the approval of the State Board of Education, as provided in KRS
157.053 to 157.055.

157.053 Eligibility for aid from equalization fund; how deter-
mined; annual study; ranking of districts; basis of distribution.

(1) Any board of education that has had its budgets and salary
schedule for the ensuing school. year approved by the State Board of
Education, whose ratio of assessed valuation of property to fair cash
value is equal to the average ratio throughout the state, as certified
to the State Board of Education by the Kentucky Tax Commission,
and has levied for school purposes a tax of at least seventy—five cents
on each one hundred dollars of property subject to local taxation and
not less than the ad valorem tax levy made for the previous school
year, shall have the privilege of applying for aid from the equalization

(2) The Superintendent of Public Instruction shall make a
careful study to determine annually the amount of adjusted recurring
revenue that is available for the education of each pupil based on
average daily membership and average daily attendance in the publiC
schools in each school district in Kentucky. This study which shall
be used as a basis for the distribution of moneys from the equaliza-
tion fund, shall be based upon records and reports for the school year
ending June 80 immediately preceding such study. After all scl1001
districts in the state have been arranged in a rank order from high to
low according to their net-ability indices, the Superintendent of
Public Instruction, with the approval of the State Board of Educa-
tion, shall distribute the equalization fund to districts qualifying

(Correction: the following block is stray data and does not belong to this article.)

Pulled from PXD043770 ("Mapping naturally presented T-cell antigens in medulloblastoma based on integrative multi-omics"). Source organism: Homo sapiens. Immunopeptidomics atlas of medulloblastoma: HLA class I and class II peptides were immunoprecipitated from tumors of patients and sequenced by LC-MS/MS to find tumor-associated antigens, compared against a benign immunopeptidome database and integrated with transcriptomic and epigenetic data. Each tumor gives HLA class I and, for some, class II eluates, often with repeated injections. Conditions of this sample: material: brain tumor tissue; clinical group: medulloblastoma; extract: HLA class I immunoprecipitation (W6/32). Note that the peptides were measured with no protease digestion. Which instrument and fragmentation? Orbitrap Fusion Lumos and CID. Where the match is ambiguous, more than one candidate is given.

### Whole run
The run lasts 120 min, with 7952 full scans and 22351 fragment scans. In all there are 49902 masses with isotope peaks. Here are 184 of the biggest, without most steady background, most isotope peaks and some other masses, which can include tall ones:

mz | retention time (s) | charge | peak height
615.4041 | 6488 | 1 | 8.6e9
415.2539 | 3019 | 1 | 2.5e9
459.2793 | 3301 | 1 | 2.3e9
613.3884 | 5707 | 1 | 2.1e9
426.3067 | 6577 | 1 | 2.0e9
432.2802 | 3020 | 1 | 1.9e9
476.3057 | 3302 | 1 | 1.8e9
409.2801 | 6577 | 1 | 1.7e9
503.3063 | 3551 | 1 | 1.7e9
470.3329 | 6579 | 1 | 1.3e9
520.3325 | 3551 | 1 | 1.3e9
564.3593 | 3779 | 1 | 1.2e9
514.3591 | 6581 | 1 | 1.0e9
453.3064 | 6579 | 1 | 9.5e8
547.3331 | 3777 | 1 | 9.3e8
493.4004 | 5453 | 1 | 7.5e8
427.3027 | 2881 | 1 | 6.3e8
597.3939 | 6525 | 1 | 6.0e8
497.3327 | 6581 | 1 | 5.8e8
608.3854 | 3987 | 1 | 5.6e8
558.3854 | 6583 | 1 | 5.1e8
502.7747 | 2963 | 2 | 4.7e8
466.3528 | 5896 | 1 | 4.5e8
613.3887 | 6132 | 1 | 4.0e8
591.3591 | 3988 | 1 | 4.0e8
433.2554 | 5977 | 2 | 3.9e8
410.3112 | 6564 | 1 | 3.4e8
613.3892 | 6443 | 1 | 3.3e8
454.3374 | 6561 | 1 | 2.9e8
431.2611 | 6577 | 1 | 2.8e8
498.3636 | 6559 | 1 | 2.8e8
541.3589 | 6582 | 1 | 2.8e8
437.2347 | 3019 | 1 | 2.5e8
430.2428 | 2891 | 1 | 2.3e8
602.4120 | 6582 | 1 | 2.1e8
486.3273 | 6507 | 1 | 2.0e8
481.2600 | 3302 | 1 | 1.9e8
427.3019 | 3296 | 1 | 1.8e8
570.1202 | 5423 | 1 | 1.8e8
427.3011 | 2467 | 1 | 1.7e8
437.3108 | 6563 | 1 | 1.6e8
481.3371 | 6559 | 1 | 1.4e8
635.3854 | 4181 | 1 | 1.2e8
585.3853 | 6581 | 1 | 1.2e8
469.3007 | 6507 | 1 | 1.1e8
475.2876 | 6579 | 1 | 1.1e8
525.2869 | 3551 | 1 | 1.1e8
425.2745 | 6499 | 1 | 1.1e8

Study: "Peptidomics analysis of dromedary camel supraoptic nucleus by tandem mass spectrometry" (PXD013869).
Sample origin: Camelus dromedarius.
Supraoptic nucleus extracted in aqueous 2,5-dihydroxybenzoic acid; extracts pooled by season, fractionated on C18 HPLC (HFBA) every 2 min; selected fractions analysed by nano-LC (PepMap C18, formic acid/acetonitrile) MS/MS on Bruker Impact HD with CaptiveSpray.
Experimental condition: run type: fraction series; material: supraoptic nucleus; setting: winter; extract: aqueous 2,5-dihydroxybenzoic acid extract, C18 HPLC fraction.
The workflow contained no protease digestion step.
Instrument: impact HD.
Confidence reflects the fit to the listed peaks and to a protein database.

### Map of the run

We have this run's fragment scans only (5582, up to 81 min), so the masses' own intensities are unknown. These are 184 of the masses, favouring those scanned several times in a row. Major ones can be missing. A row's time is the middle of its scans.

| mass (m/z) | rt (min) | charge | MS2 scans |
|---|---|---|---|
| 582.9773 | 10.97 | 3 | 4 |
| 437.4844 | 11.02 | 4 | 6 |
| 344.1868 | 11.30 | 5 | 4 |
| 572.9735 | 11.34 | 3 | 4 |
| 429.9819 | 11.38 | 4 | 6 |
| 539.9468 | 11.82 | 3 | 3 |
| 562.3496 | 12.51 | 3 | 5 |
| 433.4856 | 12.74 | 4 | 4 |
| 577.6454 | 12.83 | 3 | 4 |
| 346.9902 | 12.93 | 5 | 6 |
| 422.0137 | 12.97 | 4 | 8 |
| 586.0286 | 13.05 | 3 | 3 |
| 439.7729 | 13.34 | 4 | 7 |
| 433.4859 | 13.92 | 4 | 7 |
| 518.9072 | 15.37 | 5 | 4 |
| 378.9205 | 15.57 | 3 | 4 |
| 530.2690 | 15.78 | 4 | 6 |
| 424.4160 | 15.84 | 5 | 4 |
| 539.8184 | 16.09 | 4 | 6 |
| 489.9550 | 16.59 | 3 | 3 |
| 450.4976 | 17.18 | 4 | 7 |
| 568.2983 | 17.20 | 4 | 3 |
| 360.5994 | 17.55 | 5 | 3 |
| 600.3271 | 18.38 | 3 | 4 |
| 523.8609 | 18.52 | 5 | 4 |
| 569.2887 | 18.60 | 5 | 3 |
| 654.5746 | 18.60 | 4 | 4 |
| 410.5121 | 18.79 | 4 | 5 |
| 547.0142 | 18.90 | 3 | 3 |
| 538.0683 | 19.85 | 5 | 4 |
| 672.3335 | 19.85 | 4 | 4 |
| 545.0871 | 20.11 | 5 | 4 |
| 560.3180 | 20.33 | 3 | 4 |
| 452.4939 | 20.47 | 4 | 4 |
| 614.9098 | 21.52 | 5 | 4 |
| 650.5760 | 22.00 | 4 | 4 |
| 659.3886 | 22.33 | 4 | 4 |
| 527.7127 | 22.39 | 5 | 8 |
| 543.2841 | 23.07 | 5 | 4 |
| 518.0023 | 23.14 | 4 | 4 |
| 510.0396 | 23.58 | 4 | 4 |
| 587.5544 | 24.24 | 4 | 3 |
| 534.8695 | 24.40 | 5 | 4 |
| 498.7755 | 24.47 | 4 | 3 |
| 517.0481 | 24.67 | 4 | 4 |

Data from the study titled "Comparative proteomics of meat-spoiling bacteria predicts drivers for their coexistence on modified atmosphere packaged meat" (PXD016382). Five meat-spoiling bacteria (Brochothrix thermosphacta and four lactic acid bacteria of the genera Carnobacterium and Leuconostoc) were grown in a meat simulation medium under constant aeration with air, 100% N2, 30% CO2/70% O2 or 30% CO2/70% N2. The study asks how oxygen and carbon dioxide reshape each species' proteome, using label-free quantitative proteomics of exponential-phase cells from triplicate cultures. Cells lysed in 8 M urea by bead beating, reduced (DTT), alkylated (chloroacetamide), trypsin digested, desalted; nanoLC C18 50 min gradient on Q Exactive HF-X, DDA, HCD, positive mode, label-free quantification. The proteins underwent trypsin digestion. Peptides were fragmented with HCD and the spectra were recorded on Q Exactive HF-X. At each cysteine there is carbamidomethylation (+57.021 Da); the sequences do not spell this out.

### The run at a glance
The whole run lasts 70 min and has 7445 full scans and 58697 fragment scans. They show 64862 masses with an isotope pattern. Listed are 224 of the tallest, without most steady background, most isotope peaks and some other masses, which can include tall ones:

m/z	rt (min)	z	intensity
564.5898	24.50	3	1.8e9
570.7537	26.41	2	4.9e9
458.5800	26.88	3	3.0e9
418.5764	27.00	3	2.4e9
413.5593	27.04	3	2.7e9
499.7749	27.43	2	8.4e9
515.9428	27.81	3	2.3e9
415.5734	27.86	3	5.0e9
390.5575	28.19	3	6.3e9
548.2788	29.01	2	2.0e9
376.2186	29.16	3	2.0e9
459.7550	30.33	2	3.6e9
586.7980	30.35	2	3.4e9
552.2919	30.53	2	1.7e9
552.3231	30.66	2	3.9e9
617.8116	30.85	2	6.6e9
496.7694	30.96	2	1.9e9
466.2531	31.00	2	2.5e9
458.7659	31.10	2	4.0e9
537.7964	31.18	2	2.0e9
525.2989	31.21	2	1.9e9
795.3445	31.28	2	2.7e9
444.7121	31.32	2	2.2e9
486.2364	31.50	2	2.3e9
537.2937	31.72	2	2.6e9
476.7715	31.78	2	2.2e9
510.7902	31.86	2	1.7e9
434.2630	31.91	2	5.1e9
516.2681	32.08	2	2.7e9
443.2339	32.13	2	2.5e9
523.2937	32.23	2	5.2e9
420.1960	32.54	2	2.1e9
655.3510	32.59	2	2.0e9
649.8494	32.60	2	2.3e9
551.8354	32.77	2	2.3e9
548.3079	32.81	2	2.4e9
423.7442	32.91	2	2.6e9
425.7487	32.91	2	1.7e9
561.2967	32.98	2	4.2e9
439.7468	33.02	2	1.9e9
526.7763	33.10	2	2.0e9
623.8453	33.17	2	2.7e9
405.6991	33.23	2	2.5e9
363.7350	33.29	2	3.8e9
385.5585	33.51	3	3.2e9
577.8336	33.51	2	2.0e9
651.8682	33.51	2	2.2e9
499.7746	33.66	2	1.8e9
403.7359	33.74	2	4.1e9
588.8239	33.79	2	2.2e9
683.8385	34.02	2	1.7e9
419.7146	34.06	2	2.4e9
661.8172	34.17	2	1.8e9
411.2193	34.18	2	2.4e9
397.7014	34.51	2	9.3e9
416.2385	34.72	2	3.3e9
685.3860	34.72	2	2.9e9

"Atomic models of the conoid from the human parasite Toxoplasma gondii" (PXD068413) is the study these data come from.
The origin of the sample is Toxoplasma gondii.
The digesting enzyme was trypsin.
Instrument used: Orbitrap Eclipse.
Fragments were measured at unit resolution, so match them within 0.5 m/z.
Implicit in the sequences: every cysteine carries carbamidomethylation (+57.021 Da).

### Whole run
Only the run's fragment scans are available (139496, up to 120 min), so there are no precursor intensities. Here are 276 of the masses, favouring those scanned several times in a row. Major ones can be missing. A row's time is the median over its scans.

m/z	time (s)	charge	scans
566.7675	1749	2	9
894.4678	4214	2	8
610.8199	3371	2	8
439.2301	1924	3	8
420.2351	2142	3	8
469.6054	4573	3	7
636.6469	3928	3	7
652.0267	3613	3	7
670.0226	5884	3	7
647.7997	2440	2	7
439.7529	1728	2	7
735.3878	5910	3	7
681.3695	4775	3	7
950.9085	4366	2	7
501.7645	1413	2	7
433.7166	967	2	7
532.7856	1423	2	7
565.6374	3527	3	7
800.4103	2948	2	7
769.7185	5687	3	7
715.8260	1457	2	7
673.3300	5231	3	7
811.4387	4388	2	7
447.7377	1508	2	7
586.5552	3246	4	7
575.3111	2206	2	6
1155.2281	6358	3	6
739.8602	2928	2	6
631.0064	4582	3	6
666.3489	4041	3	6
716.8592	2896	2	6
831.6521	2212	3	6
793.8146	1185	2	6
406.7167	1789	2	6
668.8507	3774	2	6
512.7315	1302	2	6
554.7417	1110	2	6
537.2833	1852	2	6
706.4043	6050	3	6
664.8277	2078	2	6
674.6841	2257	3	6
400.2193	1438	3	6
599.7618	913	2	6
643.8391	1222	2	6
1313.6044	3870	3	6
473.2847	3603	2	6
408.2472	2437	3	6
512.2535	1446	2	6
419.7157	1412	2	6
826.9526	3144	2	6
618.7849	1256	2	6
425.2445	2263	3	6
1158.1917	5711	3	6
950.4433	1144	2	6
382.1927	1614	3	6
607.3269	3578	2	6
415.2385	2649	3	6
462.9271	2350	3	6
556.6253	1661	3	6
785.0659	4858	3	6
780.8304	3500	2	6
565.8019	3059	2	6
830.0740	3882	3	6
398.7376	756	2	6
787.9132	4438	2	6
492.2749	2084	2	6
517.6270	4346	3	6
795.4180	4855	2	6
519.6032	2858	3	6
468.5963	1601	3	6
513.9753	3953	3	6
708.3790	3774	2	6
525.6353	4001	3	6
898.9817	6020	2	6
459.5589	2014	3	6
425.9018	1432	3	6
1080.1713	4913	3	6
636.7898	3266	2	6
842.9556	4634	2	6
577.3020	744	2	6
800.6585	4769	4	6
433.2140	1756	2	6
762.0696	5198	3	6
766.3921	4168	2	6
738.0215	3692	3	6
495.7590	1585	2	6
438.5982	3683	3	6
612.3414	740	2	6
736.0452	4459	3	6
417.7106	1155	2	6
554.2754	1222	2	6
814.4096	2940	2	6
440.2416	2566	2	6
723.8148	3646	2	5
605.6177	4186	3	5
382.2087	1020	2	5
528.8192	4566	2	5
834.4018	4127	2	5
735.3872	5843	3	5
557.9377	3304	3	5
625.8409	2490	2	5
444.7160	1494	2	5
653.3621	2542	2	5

under KRS 157.051 to 157.055 so that, when the total adjusted re-
curring revenue of all participating districts plus the total equaliza-
tion appropriation is divided by the total arithmetic mean indices of
all participating districts, it will give the same amount of money pel'
pupil per year represented in the arithmetic mean index in each par-
ticipating school district.




 d when the
ided by the

:0 make.

iction, with
ad in KRS

how deter-

and salary
: Board of
) fair cash
s certified
-five cents
:ation and
)us school

i make a
based on
he public
1ich shall
hool year
all school
n high to
ndent of
E Educa-
1sted re-


1dices of

)ney per

ach par-



157054 Time of allotment and distribution of equalization

The special l'uud shall be allotted to the. local boards ol’ education
which meet the provisions oi? KRS 157.052 to 157.055 by the Superin-
tendent 01’ Public instruction with the approval of the State Board
of Education on or before April 1, prior to the beginning of each
school year except: in 1942, when such allotment shall be made 011 or
before June l. The funds so allotted shall be distributed to the local
boards of education regularly as a supplement to the state per capita
funds provided for such districts.

157.055 Administration and expenditure of equalization fund;
rules for ,- liability for.

The Superintendent of Public Instruction with the approval of
the State Board of. Education shall prescribe rules and regulations
governing the administration and expenditure of any moneys allotted
to local school districts from this special fund. The money allotted
to any local board of education under the terms of KRS 157.052 to
157.055 shall be received and held and expended by it under the same